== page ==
Caleb Hanna is not your typical college student. At 19, he's already making history as the nation's youngest black legislator.
Inspired by former President Barack Obama, but on completely opposite sides of the aisle, the freshman Republican delegate in the West Virginia House of Delegates ran on a platform of supporting "God, guns, and babies."
He's a pro-life, Christian conservative who says God influences everything he does.
"I'm very religious," Hanna said. "I believe God comes first and foremost in every policy decision I should make. I'm very supportive of our Second Amendment rights and our right to bear arms, and I believe that we have to stand up for those who don't get the chance to stand up for themselves. So, I'm very pro-life."
Hanna, who campaigned from his dorm room at West Virginia State University where he still resides and studies economics, said he was inspired to run himself because he was never pleased with the leadership at the state level.
"I told myself when I was old enough to have a chance to take a run at it that I would do it, and this was my first time I had the opportunity," he said.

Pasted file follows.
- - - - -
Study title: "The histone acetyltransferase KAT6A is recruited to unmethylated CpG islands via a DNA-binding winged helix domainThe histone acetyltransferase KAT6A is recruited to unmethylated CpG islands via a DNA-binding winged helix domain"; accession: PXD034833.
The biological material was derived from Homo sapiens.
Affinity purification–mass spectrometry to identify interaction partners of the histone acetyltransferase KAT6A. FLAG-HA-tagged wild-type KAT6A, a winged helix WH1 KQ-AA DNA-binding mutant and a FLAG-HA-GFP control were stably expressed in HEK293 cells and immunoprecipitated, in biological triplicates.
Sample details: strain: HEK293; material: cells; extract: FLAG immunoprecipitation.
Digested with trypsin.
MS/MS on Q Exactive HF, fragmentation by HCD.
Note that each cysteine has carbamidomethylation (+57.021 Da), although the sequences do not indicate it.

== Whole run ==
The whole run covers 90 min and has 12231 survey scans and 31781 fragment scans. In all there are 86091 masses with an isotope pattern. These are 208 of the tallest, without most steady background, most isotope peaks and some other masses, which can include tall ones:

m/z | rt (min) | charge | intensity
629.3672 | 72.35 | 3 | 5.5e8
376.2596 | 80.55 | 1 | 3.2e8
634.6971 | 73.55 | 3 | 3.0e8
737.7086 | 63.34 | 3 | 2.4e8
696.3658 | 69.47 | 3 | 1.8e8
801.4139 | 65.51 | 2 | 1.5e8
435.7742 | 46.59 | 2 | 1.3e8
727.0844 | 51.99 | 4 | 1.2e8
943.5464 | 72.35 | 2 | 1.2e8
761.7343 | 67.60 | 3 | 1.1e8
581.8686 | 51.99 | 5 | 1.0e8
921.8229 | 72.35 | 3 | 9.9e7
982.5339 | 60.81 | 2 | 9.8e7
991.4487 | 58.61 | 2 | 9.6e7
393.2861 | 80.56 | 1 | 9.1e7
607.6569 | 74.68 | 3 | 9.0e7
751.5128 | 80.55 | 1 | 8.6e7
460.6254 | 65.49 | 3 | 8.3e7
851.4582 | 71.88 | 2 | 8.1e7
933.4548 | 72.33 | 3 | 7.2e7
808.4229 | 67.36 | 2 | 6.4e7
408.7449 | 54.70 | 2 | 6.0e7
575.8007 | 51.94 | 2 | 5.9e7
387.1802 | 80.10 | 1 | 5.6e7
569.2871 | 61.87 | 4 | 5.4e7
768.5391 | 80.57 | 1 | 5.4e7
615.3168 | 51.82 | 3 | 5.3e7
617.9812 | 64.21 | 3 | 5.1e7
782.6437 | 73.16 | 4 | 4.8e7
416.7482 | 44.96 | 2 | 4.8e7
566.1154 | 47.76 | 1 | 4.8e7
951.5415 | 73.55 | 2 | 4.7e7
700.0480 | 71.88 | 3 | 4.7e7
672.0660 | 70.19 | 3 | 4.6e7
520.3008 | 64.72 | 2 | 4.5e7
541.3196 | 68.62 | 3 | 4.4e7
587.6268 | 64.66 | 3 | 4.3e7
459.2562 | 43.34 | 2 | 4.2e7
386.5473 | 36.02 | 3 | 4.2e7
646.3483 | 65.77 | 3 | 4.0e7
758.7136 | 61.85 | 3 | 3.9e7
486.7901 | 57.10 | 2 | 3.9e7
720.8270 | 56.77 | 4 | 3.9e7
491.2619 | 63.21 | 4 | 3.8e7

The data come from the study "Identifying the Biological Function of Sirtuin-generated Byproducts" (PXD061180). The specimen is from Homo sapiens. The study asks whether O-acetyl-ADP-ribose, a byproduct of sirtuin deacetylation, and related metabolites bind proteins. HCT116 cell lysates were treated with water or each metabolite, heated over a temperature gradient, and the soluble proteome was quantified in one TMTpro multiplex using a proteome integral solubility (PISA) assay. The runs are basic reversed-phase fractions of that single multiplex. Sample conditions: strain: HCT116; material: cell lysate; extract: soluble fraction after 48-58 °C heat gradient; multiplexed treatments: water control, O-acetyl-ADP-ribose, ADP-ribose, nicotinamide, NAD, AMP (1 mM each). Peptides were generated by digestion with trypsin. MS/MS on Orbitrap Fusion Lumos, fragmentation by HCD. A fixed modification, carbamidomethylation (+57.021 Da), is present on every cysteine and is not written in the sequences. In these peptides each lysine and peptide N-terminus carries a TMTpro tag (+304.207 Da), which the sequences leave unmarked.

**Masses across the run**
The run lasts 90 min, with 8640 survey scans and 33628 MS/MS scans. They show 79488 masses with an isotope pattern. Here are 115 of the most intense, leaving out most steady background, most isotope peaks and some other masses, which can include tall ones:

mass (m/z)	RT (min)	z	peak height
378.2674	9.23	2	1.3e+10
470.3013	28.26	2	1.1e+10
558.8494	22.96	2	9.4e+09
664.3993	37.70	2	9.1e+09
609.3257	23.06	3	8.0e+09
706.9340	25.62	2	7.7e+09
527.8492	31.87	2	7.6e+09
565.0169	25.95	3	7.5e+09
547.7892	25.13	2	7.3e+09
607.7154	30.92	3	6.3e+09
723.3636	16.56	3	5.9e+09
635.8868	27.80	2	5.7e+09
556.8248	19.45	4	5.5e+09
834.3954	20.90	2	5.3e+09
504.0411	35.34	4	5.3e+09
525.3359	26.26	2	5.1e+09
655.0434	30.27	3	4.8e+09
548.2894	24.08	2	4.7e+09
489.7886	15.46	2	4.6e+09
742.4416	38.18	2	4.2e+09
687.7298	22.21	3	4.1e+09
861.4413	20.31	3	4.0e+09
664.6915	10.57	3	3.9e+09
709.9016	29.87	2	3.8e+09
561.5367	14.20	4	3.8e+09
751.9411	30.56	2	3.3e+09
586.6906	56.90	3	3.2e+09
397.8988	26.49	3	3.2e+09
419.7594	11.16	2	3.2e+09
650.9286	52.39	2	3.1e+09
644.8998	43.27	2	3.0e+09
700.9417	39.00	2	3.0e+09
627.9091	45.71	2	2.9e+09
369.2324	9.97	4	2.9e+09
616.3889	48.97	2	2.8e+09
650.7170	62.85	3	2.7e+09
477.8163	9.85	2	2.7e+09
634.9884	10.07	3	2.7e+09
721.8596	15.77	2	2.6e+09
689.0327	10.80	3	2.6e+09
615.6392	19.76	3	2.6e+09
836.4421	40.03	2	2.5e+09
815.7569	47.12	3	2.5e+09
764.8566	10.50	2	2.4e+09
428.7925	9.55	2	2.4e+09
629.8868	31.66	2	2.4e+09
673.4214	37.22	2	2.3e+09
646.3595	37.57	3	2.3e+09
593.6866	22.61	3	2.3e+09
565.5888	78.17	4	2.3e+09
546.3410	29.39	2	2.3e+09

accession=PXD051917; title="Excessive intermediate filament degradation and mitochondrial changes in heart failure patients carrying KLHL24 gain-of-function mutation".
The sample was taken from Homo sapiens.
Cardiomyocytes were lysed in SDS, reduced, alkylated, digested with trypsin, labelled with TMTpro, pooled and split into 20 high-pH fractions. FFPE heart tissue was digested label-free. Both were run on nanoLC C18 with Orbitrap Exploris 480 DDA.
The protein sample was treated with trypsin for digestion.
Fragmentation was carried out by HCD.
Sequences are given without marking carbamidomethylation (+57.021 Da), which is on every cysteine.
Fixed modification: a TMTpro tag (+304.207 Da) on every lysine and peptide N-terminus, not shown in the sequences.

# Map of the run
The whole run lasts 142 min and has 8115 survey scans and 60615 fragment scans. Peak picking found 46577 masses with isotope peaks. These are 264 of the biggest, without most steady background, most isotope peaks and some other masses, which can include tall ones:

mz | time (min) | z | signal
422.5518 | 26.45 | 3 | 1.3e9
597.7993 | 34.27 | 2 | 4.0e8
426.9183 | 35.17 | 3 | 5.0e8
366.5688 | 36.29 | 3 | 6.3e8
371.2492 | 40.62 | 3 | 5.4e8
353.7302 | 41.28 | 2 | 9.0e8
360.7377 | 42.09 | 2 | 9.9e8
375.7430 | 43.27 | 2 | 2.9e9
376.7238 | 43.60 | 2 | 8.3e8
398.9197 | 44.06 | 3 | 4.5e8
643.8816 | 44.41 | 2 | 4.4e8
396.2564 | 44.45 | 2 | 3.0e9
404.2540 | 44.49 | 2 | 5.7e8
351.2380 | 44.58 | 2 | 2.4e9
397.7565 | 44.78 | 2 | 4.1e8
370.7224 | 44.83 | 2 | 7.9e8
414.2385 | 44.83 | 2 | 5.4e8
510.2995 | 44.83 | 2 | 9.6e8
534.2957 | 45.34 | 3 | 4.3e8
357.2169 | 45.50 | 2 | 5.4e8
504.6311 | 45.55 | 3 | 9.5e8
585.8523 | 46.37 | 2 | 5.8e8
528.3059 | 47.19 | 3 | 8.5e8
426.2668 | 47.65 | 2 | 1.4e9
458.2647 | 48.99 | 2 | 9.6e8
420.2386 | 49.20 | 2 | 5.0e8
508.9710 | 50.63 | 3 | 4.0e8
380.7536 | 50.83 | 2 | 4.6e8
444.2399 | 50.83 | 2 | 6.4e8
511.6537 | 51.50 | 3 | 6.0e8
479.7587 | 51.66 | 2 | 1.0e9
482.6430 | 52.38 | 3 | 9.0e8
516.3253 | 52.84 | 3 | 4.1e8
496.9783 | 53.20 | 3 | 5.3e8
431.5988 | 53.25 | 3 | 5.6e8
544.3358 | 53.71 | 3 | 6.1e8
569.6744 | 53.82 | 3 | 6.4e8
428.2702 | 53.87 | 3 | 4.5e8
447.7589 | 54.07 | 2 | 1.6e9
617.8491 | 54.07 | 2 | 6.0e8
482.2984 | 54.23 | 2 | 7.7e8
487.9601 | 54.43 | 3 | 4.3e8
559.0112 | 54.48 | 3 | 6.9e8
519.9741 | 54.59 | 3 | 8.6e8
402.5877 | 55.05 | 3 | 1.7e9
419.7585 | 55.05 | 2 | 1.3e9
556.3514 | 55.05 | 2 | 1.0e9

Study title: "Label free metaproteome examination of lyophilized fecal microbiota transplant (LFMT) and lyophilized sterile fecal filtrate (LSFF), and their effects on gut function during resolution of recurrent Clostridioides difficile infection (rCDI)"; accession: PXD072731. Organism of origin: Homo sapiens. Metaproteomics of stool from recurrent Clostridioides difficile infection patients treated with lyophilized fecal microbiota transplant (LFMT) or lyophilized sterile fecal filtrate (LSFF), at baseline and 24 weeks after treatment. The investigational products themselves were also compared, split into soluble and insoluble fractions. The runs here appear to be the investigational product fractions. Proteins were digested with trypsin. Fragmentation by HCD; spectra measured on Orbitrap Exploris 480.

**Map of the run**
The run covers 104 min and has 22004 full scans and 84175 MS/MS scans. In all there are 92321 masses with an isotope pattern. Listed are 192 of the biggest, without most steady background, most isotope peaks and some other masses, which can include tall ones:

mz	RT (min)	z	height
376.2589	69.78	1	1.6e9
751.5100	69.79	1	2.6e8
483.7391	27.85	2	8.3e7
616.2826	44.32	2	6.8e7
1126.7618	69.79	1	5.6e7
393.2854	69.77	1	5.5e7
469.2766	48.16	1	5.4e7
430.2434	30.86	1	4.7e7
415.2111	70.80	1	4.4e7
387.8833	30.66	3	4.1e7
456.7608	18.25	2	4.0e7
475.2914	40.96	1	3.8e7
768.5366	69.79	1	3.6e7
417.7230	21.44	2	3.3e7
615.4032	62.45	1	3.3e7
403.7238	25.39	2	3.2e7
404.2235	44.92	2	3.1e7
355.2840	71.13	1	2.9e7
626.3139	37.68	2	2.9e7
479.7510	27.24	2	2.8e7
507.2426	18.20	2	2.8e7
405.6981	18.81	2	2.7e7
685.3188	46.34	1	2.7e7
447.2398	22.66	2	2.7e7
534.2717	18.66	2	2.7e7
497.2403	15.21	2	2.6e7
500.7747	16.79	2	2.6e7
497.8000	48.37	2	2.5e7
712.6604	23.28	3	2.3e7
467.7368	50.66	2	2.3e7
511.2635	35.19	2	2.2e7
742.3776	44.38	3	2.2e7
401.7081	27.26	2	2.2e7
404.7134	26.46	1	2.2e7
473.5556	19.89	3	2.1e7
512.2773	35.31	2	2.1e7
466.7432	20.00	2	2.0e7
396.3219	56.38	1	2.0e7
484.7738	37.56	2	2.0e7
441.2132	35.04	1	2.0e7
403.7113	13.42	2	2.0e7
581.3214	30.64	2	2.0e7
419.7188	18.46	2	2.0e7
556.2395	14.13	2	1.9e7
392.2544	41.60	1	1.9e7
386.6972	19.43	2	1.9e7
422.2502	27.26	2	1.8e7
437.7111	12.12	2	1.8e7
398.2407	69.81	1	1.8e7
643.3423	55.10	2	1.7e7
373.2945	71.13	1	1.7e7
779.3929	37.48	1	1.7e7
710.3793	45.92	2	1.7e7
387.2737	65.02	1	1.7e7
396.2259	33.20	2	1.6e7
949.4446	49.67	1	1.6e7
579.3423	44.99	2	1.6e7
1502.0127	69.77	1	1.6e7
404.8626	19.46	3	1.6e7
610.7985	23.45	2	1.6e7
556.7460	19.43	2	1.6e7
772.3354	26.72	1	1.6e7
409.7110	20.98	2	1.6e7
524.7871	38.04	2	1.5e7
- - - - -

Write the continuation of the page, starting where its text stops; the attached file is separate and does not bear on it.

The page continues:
On Tuesday, Hanna announced on "Fox & Friends" his support to take a portion of his state's surplus and apply it to President Trump's border wall.
"I am happy to co-sponsor a piece of legislation that I don't think just West Virginia will be happy about, but the American people as a whole," Hanna said. "We owe it to the voters...I believe that the wall is a crucial part in addressing West Virginia's drug problem."
The bill would take $10 million of the state's $200 million surplus and apply it to the southern border. Hanna believes it will have the support to pass.
When asks if he has higher aspirations for politics, he said, "I think it's a little too early to tell, we'll kind of see what God has in store for me from here on out, but I'm definitely going to try to focus on what I'm doing now and I want to do the best job I can for District 44 here in West Virginia."